Basic Study
Copyright ©The Author(s) 2017. Published by Baishideng Publishing Group Inc. All rights reserved.
World J Gastroenterol. Dec 14, 2017; 23(46): 8169-8181
Published online Dec 14, 2017. doi: 10.3748/wjg.v23.i46.8169
Pharmacokinetics and pharmacodynamics of Shengjiang decoction in rats with acute pancreatitis for protecting against multiple organ injury
Lv Zhu, Jun-Yi Li, Yu-Mei Zhang, Hong-Xin Kang, Huan Chen, Hang Su, Juan Li, Wen-Fu Tang
Lv Zhu, Yu-Mei Zhang, Hong-Xin Kang, Huan Chen, Hang Su, Juan Li, Wen-Fu Tang, Sichuan Provincial Pancreatitis Center, Department of Integrative Medicine, West China Hospital, Sichuan University, Chengdu 610041, Sichuan Province, China
Jun-Yi Li, Department of Traditional Chinese Medicine, Wuhan Union Hospital, Wuhan 430000, Hubei Province, China
Author contributions: Zhu L and Li JY contributed equally to this work; Tang WF designed the research; Zhu L, Li JY, Zhang YM, Kang HX and Chen H performed the study; Su H and Li J analyzed the data; Zhu L and Li JY wrote the paper; Tang WF was responsible for the critical revision of the paper.
Supported by the National Natural Science Foundation of China, No. 81603519, No. 81573857, and No. 81374042.
Institutional review board statement: The study was approved by the Animal Ethics Committee of the Animal Facility of West China Hospital (Chengdu, China).
Institutional animal care and use committee statement: All procedure involving animals were reviewed and approved by the Animal Ethics Committee of the Animal Facility of the West China Hospital (protocol number: 2017052A, Chengdu, China), and performed according to the Guide for the Care and Use of Laboratory Animals of Sichuan University.
Conflict-of-interest statement: The authors declare that they have no conflicts of interest to this work.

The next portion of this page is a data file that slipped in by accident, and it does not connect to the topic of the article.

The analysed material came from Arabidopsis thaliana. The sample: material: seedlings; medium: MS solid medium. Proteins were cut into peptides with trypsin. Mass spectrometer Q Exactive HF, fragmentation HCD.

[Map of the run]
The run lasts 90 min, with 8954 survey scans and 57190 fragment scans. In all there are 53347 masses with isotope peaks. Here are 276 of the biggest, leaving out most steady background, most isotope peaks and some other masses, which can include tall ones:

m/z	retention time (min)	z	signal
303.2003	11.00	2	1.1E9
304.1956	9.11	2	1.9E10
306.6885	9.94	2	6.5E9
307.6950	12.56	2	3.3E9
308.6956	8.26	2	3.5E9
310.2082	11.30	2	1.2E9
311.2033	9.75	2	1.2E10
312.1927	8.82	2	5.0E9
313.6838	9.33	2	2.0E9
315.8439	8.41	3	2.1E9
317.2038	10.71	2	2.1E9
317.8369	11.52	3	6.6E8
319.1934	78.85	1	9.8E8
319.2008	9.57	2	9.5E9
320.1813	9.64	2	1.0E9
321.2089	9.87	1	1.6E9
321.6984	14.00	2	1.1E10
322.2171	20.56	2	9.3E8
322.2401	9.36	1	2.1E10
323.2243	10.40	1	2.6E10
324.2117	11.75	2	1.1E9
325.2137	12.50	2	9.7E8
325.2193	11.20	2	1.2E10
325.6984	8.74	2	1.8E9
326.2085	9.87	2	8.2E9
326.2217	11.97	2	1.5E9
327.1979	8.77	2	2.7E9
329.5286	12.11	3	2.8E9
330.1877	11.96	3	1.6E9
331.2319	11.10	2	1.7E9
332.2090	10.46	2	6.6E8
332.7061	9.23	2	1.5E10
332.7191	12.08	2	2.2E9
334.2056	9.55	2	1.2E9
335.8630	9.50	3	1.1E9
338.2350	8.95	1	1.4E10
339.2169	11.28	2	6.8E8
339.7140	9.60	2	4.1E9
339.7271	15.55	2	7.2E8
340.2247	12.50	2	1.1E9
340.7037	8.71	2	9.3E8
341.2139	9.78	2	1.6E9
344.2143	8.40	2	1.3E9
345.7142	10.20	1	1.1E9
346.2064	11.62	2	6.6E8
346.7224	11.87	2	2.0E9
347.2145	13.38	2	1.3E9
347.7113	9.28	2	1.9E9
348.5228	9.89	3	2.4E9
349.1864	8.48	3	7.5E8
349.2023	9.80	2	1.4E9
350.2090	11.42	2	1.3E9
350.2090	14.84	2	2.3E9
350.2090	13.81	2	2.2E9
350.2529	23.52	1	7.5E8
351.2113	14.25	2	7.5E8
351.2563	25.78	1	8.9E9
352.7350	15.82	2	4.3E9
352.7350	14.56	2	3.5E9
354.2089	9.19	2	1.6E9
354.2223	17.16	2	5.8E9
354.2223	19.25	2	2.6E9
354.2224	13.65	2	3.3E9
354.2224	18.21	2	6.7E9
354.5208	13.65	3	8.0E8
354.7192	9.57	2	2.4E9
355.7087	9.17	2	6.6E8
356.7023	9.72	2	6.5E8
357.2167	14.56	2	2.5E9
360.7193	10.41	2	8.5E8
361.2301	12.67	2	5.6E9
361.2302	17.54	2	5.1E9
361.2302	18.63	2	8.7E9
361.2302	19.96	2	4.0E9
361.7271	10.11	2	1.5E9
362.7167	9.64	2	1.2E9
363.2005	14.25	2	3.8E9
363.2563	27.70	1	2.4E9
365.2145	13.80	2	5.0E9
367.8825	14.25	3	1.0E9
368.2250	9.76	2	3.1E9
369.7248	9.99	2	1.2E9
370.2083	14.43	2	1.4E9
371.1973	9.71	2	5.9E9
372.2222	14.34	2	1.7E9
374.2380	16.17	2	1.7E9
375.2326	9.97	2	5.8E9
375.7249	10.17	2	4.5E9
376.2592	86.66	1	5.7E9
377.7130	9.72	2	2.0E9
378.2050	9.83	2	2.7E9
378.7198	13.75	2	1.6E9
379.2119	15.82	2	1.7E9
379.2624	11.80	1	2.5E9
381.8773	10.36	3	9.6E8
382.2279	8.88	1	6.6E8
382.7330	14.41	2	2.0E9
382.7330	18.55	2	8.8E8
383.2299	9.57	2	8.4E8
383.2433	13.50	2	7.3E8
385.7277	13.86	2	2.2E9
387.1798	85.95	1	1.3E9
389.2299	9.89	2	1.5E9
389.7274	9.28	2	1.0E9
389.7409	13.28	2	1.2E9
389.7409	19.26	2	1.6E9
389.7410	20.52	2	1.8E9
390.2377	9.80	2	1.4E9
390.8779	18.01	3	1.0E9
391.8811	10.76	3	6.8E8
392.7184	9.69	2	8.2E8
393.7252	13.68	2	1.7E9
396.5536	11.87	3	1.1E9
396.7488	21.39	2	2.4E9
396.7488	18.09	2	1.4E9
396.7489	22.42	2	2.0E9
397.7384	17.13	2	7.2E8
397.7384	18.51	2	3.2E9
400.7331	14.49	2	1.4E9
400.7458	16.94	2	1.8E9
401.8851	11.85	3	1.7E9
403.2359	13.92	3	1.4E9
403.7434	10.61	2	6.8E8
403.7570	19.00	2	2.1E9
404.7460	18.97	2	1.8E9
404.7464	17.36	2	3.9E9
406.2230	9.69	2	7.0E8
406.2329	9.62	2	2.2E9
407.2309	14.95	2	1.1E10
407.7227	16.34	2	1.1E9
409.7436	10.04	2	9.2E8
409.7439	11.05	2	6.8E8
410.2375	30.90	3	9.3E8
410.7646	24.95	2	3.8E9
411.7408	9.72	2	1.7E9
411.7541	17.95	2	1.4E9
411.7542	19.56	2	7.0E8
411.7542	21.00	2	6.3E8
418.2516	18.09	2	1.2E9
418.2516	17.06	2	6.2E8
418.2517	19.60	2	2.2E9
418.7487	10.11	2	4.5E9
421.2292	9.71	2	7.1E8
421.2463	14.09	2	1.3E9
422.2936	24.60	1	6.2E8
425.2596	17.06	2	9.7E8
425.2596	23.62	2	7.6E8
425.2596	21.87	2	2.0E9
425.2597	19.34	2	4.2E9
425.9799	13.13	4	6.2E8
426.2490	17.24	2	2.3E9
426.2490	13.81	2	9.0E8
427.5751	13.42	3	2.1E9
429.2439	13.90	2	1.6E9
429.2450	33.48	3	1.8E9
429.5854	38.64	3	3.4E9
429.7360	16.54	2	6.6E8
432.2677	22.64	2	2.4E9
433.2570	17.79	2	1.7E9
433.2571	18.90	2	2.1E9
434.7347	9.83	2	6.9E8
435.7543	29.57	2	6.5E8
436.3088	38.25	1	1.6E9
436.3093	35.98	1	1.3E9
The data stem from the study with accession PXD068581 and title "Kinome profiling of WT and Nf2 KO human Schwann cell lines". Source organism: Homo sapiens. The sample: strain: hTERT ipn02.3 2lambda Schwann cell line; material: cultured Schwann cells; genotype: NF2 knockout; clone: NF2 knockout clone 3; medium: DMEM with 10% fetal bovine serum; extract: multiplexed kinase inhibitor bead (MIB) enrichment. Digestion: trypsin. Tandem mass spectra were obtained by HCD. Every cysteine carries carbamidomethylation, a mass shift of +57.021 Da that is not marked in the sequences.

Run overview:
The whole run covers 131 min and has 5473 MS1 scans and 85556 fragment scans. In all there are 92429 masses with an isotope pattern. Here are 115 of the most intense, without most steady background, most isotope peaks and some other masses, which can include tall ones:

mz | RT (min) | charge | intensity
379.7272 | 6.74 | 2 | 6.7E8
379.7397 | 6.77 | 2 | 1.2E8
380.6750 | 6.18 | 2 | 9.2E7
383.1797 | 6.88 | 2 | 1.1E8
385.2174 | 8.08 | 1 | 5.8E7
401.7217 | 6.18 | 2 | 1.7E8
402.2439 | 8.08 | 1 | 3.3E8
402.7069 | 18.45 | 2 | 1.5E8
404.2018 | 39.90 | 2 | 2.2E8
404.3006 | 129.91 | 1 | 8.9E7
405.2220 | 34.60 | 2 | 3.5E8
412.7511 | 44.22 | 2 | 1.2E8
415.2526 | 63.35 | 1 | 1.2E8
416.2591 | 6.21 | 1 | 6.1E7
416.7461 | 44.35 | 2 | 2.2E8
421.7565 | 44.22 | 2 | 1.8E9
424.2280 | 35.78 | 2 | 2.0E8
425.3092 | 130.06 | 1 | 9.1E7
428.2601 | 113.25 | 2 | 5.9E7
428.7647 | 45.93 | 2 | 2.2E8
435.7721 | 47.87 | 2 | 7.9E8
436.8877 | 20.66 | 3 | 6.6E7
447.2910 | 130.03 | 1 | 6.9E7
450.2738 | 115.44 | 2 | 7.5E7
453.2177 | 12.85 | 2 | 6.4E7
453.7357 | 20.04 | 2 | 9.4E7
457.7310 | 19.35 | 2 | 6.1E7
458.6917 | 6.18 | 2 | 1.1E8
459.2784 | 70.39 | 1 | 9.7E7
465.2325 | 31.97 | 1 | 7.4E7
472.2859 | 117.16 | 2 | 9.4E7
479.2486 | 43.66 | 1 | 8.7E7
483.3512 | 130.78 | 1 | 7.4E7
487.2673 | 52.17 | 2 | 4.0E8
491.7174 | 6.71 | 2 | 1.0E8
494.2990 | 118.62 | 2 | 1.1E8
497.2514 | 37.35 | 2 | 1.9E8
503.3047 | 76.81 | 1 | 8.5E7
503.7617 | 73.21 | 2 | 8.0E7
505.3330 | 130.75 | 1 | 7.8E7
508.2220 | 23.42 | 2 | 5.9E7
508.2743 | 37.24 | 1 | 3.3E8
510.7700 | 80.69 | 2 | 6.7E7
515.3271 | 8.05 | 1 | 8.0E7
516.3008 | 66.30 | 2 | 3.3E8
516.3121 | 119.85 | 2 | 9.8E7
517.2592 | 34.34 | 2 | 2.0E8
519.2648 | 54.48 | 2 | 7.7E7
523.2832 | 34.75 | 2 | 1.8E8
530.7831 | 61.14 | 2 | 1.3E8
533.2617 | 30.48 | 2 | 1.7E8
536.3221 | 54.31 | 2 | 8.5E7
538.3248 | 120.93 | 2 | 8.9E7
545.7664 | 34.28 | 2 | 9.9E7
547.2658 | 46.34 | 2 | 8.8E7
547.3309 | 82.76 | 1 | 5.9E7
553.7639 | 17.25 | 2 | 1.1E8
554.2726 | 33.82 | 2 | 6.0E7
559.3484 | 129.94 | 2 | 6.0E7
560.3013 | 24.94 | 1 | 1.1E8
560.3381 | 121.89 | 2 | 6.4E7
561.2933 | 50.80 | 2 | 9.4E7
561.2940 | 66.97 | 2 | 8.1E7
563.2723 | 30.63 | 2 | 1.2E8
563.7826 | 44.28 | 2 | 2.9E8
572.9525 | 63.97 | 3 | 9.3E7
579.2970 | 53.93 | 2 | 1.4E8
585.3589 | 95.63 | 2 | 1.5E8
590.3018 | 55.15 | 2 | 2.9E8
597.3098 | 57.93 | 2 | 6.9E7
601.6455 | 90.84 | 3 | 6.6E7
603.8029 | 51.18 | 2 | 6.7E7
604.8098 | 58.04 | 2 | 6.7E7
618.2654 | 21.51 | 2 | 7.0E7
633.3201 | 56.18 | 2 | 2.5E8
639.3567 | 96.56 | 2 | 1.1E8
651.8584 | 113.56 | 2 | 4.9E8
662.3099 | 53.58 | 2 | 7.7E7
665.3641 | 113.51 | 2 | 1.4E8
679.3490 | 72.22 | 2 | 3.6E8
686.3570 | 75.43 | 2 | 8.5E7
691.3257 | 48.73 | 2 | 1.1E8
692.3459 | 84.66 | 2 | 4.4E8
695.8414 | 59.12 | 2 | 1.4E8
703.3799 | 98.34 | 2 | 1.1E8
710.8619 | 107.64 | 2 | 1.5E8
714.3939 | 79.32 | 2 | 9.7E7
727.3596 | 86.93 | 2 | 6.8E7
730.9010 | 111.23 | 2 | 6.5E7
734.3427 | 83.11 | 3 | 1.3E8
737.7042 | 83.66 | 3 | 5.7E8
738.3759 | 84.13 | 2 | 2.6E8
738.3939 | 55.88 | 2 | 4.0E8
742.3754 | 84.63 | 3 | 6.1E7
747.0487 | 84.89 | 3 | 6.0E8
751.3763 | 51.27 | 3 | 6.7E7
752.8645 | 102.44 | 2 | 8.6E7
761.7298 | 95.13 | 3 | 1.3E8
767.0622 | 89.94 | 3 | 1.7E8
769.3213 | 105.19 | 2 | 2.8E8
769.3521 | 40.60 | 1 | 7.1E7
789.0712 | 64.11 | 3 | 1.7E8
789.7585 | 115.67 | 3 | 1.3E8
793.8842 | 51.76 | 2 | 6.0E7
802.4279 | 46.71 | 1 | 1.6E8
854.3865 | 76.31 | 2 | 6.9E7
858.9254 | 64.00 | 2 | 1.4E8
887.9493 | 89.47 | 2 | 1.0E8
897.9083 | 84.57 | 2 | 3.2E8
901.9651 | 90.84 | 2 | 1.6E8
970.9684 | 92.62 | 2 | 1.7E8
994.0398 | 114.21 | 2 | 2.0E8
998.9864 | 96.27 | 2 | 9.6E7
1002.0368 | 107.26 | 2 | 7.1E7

Data sharing statement: No additional data are available.
Open-Access: This article is an open-access article which was selected by an in-house editor and fully peer-reviewed by external reviewers. It is distributed in accordance with the Creative Commons Attribution Non Commercial (CC BY-NC 4.0) license, which permits others to distribute, remix, adapt, build upon this work non-commercially, and license their derivative works on different terms, provided the original work is properly cited and the use is non-commercial. See: http://creativecommons.org/licenses/by-nc/4.0/
Correspondence to: Wen-Fu Tang, PhD, Professor, Sichuan Provincial Pancreatitis Center, Department of Integrative Medicine, West China Hospital, Sichuan University, No. 37, Guoxue Alley, Chengdu 610041, Sichuan Province, China. tangwf@scu.edu.cn
Telephone: +86-28-85423546 Fax: +86-28-85423373
Received: September 19, 2017
Peer-review started: September 20, 2017
First decision: October 10, 2017
Revised: October 24, 2017
Accepted: November 14, 2017
Article in press: November 14, 2017
Published online: December 14, 2017
Abstract
AIM

To explore the pharmacokinetics and pharmacodynamics of Shengjiang decoction (SJD) in rats with acute pancreatitis (AP) for protecting against multiple organ injury.